Guardians show power potential in Spring Breakout

March 17th, 2024

GOODYEAR, Ariz. -- Fans lined up against a chain-link fence just to get a chance to interact with the Guardians’ top prospects, (No. 1) and (No. 2).

The two were waiting for their turn on Saturday just outside of Goodyear Ballpark to sit down and sign autographs on the left-field concourse when fans spotted them from afar. Manzardo had a conversation with a young fan peeking through the chain-link fence, and DeLauter chatted with a group who were so excited to interact with him. The excitement for their arrivals in the big leagues is mounting in Cleveland. The ability for fans to see and interact with them in person only allowed that to grow.

“It’s fun,” Manzardo said. “I think making sure you’re taking care of those younger kids that are showing up or asking their dad to stay and watch this game, I think that’s what helps baseball as a whole.”

The Guardians secured a 6-2 victory over the Reds in MLB’s inaugural Spring Breakout. Although they made plenty of highlights, three stood out from all the rest:

1. Power supply
(No. 29) and Manzardo were able to benefit from experience in big league camp this spring, and the two looked like they were in midseason form.

Noel got things started in the top of the second inning by leading off with a home run over the Guardians’ bullpen in left field. This is the power the Guardians are so excited about with the 22-year-old infielder/outfielder. If he’s able to be more patient in the box and more selective with the pitches he goes after, Cleveland might be able to benefit from the big bat in the middle of the order.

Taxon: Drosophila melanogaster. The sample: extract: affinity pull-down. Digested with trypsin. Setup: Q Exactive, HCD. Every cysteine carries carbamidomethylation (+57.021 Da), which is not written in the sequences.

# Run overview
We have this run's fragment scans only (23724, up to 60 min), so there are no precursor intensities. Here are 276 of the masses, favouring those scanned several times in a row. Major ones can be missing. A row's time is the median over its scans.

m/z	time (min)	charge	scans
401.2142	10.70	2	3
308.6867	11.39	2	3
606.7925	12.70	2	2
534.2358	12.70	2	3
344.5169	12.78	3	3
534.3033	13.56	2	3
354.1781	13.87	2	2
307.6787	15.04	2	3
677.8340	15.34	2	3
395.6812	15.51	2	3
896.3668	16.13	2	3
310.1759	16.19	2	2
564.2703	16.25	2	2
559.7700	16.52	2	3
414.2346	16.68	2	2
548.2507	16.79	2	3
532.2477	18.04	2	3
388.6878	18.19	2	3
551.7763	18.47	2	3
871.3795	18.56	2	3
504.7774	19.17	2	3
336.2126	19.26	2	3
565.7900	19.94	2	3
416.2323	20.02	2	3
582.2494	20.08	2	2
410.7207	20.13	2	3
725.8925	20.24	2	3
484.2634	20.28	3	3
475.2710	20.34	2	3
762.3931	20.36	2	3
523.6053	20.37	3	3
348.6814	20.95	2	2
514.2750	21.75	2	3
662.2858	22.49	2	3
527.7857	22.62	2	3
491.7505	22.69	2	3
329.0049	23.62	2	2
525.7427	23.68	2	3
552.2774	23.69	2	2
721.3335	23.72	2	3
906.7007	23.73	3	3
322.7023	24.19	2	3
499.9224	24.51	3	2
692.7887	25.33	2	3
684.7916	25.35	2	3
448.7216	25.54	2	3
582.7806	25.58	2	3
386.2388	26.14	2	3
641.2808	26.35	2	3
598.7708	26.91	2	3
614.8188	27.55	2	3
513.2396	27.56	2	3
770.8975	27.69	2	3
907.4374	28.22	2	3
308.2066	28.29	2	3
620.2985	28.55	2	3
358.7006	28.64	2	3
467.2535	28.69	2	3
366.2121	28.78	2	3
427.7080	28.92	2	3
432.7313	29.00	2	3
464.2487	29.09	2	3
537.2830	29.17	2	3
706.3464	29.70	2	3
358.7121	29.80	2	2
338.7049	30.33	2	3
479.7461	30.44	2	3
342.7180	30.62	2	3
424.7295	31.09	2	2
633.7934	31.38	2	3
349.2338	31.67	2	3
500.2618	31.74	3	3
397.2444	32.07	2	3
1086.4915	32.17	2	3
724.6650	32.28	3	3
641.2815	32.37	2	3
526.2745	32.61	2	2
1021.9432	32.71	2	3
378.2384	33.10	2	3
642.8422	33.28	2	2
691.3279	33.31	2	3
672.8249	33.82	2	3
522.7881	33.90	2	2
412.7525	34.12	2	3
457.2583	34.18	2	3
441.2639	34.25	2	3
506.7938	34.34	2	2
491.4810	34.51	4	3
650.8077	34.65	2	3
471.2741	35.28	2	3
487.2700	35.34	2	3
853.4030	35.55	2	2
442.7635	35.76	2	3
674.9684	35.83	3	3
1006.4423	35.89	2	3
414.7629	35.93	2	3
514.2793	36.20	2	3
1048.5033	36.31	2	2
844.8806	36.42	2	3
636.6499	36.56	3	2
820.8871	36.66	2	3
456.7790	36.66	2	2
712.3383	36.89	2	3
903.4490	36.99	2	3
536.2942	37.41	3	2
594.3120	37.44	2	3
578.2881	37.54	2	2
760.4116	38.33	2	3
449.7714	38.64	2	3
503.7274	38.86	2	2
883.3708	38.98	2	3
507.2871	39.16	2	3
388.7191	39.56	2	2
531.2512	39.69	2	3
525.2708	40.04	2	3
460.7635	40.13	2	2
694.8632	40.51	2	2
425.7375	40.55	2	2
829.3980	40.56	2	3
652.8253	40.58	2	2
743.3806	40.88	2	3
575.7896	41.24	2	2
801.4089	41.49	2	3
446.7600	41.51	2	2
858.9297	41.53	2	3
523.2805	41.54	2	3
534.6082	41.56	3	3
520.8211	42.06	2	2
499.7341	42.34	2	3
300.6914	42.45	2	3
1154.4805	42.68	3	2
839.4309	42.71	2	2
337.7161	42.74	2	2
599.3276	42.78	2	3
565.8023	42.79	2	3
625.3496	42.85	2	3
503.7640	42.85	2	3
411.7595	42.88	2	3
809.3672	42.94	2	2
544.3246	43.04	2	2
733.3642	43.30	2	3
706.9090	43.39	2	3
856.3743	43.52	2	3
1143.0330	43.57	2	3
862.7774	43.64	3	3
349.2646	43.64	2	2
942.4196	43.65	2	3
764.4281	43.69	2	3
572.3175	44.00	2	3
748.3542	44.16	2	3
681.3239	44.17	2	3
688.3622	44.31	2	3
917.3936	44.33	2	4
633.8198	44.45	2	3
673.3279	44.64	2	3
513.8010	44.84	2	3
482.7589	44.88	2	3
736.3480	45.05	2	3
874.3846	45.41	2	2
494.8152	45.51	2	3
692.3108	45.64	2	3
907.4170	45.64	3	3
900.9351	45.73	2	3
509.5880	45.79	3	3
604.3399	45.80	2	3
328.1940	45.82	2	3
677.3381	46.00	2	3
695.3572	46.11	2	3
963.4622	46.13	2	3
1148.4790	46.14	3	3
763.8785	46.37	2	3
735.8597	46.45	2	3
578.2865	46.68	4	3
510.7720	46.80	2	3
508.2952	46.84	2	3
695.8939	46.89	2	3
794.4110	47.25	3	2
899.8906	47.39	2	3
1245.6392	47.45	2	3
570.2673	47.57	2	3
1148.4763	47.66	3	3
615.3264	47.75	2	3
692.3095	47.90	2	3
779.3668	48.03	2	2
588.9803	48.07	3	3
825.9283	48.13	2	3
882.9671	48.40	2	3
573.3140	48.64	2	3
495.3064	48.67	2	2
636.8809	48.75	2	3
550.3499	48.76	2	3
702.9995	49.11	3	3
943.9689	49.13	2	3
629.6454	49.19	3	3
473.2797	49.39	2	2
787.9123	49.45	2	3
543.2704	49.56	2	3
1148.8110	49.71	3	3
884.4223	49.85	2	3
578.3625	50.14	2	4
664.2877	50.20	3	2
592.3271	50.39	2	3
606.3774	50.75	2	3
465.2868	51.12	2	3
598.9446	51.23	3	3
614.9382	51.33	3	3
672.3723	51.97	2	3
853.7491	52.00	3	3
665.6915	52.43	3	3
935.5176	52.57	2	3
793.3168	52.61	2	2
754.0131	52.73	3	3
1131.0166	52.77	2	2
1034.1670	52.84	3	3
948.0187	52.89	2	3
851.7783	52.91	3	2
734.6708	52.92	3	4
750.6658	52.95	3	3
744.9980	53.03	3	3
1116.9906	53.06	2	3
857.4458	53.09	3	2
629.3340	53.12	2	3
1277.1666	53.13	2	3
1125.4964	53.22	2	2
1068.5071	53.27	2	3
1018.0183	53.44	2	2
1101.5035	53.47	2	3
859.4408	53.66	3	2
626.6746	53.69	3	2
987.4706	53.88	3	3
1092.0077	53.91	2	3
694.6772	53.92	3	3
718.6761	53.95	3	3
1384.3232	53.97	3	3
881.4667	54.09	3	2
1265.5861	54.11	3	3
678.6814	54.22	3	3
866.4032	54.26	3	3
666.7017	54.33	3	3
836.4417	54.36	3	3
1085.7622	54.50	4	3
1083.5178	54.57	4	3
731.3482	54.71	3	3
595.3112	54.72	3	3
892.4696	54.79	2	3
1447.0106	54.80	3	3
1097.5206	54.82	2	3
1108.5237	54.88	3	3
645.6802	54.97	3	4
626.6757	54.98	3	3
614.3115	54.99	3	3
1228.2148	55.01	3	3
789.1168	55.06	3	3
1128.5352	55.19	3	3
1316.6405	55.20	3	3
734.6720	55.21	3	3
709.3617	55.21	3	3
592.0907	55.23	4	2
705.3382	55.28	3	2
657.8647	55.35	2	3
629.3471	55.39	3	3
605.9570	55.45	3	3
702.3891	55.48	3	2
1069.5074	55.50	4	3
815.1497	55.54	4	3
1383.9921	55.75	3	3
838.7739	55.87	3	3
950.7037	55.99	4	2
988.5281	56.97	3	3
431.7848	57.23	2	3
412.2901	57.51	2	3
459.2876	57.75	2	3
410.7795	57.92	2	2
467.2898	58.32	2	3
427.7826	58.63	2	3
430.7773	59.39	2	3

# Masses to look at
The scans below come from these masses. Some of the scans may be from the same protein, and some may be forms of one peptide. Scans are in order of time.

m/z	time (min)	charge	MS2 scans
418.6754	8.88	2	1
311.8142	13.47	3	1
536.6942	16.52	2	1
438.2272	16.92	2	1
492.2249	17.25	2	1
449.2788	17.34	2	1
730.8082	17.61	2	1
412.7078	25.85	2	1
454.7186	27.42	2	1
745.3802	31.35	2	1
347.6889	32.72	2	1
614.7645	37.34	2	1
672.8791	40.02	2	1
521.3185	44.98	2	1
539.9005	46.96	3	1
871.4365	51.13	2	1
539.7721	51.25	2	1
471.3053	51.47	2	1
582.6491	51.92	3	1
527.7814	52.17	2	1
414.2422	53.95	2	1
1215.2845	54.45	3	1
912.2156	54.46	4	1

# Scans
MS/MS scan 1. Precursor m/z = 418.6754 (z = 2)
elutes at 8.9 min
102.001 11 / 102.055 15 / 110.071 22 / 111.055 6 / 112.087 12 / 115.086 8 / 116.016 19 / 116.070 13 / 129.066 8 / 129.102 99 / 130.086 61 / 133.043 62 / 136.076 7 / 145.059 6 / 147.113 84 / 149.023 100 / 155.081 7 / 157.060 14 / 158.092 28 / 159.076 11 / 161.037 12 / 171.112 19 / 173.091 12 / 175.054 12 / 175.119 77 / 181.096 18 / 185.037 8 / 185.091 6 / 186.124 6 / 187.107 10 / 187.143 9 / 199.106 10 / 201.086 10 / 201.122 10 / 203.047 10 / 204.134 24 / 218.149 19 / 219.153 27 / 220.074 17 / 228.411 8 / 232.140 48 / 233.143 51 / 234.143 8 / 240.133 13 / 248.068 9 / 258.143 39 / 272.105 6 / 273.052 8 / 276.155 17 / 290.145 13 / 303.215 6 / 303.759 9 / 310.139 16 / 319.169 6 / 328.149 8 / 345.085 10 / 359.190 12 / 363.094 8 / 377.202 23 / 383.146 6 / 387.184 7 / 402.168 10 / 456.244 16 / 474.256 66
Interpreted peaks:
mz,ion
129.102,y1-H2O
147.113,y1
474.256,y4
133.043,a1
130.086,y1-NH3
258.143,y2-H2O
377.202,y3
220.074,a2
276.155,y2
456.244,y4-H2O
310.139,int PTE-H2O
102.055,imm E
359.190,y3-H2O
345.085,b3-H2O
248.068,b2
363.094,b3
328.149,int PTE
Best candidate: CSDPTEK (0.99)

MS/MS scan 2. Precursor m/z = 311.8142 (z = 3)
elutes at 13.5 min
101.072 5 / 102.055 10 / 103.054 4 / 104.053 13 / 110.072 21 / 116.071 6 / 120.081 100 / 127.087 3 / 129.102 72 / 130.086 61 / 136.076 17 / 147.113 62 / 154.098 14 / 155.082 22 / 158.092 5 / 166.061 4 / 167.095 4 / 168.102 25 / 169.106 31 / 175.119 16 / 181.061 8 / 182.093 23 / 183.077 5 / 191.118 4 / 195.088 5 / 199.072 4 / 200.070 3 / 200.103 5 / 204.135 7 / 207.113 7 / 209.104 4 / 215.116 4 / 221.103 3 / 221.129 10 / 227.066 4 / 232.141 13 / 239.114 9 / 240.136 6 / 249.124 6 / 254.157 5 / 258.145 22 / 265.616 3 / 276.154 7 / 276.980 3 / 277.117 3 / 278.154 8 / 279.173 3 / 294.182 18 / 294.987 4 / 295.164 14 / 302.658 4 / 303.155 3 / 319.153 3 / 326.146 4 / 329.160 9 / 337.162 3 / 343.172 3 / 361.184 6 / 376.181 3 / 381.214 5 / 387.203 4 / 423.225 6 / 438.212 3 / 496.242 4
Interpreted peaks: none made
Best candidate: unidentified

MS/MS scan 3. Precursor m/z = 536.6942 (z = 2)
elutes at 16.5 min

“If it’s Minor League or Major League, I want to do the same thing,” Noel said. “Not try to do too much and believe in myself.”

And then there’s Manzardo. The first-base prospect who was sent from the Rays to the Guardians in exchange for Aaron Civale last July has been everything and more that the Guardians could have asked for this spring. He has been the talk of camp and has fully displayed that he’s more than deserving of his spot on the big league roster. He doubled down on his case by smacking a long homer over the pavilion in right field in this prospect showcase.

2. Chourio adds a double
This game is designed to showcase players like (No. 6). He’s an 18-year-old kid in Single-A who has so much potential but doesn’t quite have the same hype as some of the older prospects who are closing in on their Major League debuts. He may have been one of the youngest guys on the field, but he was responsible for one of Cleveland’s six hits on the day, serving a double to right field.

“This is a great learning opportunity for me,” Chourio said through an interpreter. “Getting to learn from Manzardo, [Juan] Brito and guys who have been at the higher levels is a really good learning experience.”

3. Walters brings the heat
The Guardians need bullpen arms, right? Spring Breakout is supposed to highlight the future. But the way pitched, he showcased that he could easily be the present.

His new teammates for the day lined the railing in the dugout, smacking the top padding after his eighth pitch. Sure, Walters was one strike away from ending the game – something any group would cheer for. But this could’ve been even more significant. Walters (No. 27) had thrown eight consecutive strikes -- one pitch away from an immaculate inning.

“In the back of my mind [I can hear them],” Walters said. “But at the same time, I’m just out there competing."

The radar gun flashed the following numbers for his first six pitches: 98, 98, 99, 89 (offspeed), 90 (offspeed), 100. This resulted in two strikeouts.

The fastball started off the third at-bat (this one at 99 mph) and a 90 mph breaking ball in the dirt was so tempting that the batter couldn’t lay off of it. This is when the dugout started to go crazy for Walters to shut things down with an immaculate inning. Instead, a 99 mph heater was high -- his first ball. After a walk, he came back with three fastballs to the next guy to end the game on a swinging strikeout.

MLB Pipeline projects Walters will reach the Majors in 2025, but if the 23-year-old righty pitches like this all year in the Minors, 2024 is absolutely not out of the question.

“For me, it’s just doing what I’m doing out there right now,” Walters said. “Ultimately, refine all my stuff and be the best player I can be.”